Costello’s winsome tale explores the travails of being the youngest and the littlest.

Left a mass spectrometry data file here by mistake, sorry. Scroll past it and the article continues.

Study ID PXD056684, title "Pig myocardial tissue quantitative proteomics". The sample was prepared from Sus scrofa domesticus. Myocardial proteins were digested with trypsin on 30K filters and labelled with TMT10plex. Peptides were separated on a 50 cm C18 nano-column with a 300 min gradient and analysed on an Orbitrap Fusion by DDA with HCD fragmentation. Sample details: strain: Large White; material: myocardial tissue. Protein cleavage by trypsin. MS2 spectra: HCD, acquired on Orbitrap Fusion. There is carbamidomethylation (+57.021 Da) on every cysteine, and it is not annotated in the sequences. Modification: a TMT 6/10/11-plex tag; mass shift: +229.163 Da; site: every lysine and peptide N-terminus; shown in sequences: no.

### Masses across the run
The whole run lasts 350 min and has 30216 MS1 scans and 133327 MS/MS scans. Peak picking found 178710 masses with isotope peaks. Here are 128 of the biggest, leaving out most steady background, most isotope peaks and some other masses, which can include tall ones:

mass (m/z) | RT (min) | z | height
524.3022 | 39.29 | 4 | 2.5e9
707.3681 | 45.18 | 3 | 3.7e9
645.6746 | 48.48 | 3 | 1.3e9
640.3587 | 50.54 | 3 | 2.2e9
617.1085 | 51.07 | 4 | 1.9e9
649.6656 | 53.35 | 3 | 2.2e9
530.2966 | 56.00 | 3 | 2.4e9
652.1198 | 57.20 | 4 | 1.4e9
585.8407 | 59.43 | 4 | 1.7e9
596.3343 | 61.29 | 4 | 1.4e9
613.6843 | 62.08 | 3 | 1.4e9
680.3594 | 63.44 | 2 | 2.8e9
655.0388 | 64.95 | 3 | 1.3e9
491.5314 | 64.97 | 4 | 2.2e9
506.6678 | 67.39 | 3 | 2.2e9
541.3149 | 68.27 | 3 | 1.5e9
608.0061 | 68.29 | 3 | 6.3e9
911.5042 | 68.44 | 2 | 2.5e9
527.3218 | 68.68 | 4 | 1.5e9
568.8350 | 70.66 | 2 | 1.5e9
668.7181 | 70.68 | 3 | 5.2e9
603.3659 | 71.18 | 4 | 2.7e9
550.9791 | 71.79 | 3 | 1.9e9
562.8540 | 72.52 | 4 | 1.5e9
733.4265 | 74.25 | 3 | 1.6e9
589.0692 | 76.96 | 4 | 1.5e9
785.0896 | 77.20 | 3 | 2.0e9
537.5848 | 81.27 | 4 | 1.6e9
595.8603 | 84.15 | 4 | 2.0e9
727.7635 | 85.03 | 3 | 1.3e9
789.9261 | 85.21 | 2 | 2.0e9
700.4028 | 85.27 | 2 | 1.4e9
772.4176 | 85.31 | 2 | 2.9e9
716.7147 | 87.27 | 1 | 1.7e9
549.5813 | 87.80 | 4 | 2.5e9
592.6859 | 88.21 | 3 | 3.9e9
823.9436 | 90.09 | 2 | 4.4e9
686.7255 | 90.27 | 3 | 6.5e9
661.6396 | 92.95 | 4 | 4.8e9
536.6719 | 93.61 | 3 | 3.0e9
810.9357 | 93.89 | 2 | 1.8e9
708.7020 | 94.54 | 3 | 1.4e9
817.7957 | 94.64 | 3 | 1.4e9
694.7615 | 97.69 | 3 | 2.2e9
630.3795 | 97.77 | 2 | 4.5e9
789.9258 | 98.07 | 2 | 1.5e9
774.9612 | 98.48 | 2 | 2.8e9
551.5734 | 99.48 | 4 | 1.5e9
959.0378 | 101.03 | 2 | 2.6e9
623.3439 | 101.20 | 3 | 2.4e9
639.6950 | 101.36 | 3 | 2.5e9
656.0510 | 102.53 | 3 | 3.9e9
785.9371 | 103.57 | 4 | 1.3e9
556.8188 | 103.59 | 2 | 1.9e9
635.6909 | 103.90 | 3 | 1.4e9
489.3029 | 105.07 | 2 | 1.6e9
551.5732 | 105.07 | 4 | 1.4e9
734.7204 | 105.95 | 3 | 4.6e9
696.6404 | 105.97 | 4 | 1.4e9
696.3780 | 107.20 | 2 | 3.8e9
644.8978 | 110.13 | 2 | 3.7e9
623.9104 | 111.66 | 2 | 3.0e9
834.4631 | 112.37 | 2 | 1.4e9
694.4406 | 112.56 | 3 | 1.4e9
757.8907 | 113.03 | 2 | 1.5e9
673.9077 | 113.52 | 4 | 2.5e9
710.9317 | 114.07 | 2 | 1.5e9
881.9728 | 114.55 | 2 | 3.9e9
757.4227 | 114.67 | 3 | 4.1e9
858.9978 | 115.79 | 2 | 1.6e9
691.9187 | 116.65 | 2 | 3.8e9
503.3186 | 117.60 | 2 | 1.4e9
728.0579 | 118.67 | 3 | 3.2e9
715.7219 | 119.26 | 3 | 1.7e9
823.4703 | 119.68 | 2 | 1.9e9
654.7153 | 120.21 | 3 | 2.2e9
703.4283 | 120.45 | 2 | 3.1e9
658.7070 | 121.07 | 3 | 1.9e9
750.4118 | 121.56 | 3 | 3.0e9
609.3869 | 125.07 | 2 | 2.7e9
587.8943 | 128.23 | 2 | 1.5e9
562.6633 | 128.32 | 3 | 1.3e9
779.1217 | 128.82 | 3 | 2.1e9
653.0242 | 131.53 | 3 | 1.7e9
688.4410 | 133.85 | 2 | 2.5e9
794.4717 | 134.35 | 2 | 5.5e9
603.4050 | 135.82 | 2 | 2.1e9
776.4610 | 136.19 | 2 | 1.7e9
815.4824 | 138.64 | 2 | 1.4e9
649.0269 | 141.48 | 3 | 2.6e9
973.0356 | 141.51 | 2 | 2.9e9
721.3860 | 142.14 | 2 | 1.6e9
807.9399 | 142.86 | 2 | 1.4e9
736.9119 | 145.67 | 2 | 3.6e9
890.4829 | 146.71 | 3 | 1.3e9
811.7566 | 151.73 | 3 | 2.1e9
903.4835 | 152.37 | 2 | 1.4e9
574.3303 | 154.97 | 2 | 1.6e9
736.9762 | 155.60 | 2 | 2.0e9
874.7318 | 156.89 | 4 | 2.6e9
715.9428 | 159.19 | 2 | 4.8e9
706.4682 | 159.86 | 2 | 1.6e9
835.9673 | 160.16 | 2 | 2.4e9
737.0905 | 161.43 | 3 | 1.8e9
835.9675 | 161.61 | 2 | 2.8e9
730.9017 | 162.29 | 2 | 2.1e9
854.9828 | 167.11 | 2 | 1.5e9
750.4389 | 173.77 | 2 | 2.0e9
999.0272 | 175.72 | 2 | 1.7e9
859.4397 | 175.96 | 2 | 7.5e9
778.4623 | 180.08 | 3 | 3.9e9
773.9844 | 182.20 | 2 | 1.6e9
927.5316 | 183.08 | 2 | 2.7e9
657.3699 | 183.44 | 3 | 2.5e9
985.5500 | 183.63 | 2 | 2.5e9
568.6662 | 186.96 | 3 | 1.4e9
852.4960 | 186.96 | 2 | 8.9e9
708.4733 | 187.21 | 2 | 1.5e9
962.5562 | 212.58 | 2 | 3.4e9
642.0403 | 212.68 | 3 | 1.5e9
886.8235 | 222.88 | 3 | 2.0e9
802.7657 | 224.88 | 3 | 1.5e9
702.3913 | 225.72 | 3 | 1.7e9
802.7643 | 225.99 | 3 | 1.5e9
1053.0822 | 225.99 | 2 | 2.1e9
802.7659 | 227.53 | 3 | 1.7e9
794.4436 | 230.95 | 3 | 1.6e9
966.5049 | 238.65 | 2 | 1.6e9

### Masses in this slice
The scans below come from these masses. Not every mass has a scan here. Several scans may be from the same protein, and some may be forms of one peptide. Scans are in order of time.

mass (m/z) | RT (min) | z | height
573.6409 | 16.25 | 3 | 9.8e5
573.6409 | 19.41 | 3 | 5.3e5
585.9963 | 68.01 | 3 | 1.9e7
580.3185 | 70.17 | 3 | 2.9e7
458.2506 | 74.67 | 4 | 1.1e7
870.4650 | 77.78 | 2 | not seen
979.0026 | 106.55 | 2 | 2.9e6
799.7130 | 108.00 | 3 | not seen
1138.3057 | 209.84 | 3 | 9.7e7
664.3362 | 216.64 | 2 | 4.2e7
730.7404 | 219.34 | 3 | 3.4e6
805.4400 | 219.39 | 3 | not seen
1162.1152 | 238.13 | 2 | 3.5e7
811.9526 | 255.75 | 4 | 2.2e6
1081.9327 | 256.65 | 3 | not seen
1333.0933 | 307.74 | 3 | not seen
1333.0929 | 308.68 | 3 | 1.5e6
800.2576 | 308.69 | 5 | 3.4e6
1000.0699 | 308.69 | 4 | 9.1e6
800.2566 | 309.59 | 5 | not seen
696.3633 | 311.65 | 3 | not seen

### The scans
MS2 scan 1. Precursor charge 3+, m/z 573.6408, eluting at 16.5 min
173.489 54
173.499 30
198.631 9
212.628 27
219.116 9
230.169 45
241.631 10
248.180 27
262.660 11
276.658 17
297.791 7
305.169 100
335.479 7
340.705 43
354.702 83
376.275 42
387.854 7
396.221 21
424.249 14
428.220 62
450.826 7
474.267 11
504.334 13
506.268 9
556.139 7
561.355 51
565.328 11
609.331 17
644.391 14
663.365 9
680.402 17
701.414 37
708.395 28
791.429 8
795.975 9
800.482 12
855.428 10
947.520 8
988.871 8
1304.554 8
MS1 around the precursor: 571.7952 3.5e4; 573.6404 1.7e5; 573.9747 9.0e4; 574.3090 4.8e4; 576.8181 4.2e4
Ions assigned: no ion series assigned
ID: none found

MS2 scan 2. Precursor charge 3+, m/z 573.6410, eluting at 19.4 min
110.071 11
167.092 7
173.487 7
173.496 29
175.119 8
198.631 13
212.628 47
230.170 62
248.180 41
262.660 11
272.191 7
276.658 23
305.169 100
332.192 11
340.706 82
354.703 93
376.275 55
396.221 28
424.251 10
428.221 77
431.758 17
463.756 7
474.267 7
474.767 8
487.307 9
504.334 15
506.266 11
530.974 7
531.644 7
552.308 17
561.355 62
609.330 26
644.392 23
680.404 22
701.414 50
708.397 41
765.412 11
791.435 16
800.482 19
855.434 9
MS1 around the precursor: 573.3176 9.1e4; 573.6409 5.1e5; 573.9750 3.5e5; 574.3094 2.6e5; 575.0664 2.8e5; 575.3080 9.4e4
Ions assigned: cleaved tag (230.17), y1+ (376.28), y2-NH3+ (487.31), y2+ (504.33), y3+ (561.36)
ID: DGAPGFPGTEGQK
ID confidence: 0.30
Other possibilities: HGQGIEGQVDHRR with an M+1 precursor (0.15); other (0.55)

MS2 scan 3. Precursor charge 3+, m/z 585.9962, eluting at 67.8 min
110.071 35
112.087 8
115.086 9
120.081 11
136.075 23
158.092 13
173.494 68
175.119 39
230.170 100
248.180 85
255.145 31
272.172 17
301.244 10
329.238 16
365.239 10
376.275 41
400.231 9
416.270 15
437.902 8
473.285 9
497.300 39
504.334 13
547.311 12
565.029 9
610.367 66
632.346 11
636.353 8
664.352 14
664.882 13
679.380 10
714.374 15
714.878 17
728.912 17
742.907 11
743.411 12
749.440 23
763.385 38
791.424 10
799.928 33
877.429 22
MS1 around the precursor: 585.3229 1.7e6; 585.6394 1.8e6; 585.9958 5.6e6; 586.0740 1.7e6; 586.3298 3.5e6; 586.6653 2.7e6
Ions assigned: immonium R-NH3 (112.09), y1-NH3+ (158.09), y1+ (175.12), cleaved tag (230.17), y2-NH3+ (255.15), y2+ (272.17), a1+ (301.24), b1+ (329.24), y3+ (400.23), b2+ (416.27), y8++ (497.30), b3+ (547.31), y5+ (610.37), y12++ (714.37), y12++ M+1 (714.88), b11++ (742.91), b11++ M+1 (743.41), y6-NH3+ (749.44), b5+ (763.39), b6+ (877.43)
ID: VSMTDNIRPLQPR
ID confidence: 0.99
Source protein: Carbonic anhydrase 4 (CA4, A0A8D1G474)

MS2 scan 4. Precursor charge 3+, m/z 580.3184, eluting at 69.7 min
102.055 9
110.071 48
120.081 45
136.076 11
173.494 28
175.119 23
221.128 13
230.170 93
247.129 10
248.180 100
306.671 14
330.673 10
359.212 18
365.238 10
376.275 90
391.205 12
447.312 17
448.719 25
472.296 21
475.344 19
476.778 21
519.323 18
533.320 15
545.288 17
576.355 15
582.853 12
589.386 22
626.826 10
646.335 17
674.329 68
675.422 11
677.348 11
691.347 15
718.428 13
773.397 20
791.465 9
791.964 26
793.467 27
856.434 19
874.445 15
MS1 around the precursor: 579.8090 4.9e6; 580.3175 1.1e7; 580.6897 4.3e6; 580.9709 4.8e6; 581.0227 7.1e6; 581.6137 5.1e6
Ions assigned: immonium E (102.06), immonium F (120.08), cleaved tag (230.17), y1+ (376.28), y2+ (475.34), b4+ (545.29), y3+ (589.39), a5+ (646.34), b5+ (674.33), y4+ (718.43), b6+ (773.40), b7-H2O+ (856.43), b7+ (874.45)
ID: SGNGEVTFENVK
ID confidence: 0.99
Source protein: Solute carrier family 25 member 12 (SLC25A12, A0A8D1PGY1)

When Little Pig, a.k.a. Jacob, and his brothers and sisters visit their grandpa, they break out his old marching-band instruments. Little Pig, to his dismay, discovers he’s just too little to play the drum or trumpet, let alone the trombone or tuba. When his siblings can’t get their playing or marching act together—hey presto!—a drum major is born, small of stature but packing a big whistle. Much of the book’s amiability derives from the artwork, sure-handed watercolors that are active but not busy, with (most of) the pigs having a merry old time trooping about, tooting and pounding away, collapsing in a heap. Yet the words add a considerable measure to the pleasure. Costello has built a story under the arching narrative, a body of asides that add color commentary: “Do we have any piccolos?” asks Little Pig. “There’s a jar in the fridge, behind the olives,” replies his distracted sister. “A kazoo?” “Gesundheit.” And when Little Pig does succeed—wielding his baton, he is now Jacob in his siblings’ eyes—he takes it with humility: “You can call me Little Pig.”Humor lifts the story from a simple tale of woe to transcendence. (Picture book. 4-7)